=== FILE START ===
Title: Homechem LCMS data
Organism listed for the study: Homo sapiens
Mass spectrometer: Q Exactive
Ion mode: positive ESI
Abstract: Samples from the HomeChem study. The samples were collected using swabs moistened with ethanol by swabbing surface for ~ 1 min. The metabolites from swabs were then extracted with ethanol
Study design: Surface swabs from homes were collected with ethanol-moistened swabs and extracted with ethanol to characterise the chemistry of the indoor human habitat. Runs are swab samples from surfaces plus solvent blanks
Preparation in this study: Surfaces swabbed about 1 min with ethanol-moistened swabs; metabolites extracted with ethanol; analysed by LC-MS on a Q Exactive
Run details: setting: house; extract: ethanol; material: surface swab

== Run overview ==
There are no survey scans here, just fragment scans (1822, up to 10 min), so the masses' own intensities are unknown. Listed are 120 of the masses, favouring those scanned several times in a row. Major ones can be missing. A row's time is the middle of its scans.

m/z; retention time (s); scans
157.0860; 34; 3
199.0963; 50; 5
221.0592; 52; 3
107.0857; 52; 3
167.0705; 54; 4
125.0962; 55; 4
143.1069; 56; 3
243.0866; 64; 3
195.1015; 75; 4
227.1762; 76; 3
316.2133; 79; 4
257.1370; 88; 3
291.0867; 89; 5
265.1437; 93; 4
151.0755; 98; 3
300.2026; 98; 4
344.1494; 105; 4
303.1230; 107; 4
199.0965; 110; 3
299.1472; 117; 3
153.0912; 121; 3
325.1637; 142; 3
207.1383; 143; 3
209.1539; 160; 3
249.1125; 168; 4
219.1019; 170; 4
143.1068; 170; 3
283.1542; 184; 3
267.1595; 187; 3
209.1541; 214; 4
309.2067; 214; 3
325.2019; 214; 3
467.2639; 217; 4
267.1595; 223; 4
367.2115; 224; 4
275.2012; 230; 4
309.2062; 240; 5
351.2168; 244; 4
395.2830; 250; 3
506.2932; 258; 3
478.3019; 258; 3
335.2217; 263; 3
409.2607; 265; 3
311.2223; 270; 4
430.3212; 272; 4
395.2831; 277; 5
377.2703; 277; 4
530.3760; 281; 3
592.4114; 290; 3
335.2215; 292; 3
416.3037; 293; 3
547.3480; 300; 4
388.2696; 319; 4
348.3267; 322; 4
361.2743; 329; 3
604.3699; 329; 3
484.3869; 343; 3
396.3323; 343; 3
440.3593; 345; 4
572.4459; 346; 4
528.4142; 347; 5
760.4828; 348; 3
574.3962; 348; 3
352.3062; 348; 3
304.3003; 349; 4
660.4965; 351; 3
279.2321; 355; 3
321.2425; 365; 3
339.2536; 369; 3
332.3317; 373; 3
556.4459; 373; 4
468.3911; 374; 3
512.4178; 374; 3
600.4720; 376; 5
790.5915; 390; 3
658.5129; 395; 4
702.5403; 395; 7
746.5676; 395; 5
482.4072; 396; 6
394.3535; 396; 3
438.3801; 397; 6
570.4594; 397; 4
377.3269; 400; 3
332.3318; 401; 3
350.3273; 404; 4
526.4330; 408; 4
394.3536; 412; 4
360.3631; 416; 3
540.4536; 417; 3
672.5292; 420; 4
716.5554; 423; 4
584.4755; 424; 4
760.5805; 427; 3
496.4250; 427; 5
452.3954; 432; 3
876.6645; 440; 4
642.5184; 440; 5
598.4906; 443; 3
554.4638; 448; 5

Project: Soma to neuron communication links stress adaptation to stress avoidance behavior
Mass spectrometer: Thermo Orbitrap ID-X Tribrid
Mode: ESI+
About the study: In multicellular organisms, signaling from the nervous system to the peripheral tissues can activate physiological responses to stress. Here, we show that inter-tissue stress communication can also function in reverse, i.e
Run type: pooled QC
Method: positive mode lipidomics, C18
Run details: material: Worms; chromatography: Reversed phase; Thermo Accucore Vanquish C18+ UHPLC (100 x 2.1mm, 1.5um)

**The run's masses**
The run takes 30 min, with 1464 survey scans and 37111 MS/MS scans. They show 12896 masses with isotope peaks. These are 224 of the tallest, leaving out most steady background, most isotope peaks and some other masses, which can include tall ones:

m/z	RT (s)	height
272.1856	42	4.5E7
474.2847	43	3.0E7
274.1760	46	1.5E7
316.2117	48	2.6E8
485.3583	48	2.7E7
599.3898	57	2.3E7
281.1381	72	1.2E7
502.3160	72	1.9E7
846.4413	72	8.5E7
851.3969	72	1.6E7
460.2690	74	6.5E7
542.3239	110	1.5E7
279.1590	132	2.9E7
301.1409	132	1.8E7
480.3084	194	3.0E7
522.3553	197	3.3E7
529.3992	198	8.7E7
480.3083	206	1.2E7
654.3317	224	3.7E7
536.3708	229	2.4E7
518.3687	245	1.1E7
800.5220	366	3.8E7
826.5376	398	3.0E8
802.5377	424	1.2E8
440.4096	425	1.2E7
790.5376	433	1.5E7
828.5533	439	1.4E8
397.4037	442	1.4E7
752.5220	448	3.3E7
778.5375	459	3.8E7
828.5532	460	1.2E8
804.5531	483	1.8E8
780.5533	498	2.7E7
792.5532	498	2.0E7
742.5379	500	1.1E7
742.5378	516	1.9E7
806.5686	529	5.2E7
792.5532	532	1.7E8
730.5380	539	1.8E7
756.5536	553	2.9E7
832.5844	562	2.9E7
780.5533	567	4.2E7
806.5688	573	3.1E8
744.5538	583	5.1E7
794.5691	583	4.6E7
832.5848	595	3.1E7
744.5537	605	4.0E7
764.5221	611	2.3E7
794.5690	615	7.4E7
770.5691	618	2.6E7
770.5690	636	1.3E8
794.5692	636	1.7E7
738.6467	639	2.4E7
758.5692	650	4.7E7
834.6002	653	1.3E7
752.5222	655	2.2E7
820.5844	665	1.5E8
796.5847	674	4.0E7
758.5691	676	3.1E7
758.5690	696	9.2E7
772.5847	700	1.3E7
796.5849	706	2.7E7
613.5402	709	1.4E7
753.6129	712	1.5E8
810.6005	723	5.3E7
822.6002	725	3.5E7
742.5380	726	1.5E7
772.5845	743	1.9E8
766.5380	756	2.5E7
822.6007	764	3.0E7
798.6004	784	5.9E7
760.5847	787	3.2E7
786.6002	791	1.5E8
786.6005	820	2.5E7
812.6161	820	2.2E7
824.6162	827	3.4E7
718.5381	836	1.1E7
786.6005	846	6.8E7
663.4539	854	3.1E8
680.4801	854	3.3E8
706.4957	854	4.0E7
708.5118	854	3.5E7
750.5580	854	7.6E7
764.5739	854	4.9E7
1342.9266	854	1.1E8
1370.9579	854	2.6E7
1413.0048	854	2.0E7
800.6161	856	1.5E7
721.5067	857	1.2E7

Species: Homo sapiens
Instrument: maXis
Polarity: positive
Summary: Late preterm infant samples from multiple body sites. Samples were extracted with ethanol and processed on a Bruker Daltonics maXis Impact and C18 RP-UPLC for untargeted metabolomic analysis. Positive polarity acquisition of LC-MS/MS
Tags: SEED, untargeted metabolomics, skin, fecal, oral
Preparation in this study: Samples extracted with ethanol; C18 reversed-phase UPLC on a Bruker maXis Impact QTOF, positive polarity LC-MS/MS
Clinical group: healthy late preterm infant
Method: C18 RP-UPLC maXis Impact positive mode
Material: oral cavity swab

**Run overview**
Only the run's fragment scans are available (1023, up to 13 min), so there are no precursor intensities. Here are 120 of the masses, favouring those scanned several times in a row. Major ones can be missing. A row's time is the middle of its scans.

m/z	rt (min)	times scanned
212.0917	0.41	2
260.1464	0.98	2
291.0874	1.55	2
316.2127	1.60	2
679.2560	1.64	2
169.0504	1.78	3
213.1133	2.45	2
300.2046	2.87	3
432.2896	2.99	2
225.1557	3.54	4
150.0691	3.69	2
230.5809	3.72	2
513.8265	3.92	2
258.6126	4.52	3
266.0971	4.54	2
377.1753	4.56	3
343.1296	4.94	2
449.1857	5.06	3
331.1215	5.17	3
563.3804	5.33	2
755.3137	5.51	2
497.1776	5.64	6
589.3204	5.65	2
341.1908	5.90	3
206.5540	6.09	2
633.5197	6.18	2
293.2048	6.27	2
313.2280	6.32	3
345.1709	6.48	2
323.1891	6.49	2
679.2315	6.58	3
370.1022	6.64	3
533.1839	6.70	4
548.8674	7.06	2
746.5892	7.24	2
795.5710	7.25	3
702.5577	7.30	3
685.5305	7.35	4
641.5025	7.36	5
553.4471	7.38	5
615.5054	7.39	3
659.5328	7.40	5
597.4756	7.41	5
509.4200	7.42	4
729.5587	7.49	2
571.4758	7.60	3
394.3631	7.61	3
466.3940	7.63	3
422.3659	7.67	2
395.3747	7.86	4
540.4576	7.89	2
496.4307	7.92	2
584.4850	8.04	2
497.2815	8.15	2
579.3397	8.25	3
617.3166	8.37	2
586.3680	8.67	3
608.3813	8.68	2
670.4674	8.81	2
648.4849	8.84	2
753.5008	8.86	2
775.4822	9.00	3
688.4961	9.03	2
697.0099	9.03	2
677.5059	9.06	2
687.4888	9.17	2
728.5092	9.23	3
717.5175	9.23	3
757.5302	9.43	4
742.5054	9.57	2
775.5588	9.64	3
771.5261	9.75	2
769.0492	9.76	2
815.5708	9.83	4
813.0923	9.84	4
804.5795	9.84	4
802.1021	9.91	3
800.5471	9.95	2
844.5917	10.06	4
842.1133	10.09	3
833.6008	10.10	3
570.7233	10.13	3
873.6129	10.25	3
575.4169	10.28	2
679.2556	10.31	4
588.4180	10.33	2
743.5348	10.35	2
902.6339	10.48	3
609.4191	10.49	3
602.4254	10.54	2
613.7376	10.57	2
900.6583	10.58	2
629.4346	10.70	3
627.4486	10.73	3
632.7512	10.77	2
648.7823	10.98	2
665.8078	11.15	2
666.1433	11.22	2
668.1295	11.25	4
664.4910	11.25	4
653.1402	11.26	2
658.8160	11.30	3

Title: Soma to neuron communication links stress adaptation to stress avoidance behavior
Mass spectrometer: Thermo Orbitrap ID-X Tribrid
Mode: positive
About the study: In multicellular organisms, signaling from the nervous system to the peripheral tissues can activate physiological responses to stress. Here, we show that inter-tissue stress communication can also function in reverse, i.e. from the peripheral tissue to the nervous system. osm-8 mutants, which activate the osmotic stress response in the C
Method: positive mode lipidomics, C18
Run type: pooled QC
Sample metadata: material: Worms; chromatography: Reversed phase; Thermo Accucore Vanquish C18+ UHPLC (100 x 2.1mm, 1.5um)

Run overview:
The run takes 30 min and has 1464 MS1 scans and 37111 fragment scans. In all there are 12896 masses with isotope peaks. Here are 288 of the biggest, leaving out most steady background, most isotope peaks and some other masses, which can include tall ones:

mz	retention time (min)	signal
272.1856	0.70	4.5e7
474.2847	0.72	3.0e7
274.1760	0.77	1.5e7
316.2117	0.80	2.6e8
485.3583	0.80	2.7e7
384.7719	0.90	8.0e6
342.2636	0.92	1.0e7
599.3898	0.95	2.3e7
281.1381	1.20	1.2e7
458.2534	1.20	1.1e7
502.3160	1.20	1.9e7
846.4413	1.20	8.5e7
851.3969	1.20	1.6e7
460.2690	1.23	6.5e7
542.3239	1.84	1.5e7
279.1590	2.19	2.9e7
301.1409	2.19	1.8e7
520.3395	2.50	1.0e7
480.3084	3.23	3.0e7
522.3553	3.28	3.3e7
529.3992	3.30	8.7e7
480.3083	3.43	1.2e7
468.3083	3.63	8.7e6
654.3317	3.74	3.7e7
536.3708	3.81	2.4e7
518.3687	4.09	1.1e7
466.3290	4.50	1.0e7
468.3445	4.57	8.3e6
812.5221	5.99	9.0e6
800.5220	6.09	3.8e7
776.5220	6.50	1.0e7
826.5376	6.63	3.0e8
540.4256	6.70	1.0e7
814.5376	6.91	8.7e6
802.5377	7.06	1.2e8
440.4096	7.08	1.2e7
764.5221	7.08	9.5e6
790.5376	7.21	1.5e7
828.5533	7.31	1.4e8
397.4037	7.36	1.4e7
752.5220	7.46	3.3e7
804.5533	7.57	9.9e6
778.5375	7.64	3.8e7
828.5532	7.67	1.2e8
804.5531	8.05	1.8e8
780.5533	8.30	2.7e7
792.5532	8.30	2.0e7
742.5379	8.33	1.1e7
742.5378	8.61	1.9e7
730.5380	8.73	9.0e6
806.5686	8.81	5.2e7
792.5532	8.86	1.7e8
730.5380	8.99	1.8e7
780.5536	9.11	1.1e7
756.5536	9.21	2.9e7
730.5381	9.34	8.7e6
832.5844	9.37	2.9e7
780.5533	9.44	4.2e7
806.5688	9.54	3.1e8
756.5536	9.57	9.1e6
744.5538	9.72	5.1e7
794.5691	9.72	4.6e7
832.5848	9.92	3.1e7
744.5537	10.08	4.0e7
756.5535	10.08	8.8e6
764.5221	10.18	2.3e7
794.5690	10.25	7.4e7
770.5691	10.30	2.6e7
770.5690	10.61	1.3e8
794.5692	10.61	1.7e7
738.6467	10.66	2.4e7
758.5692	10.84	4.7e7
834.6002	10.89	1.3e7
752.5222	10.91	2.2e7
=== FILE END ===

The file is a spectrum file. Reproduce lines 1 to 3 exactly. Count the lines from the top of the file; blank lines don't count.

Title: Homechem LCMS data
Organism listed for the study: Homo sapiens
Mass spectrometer: Q Exactive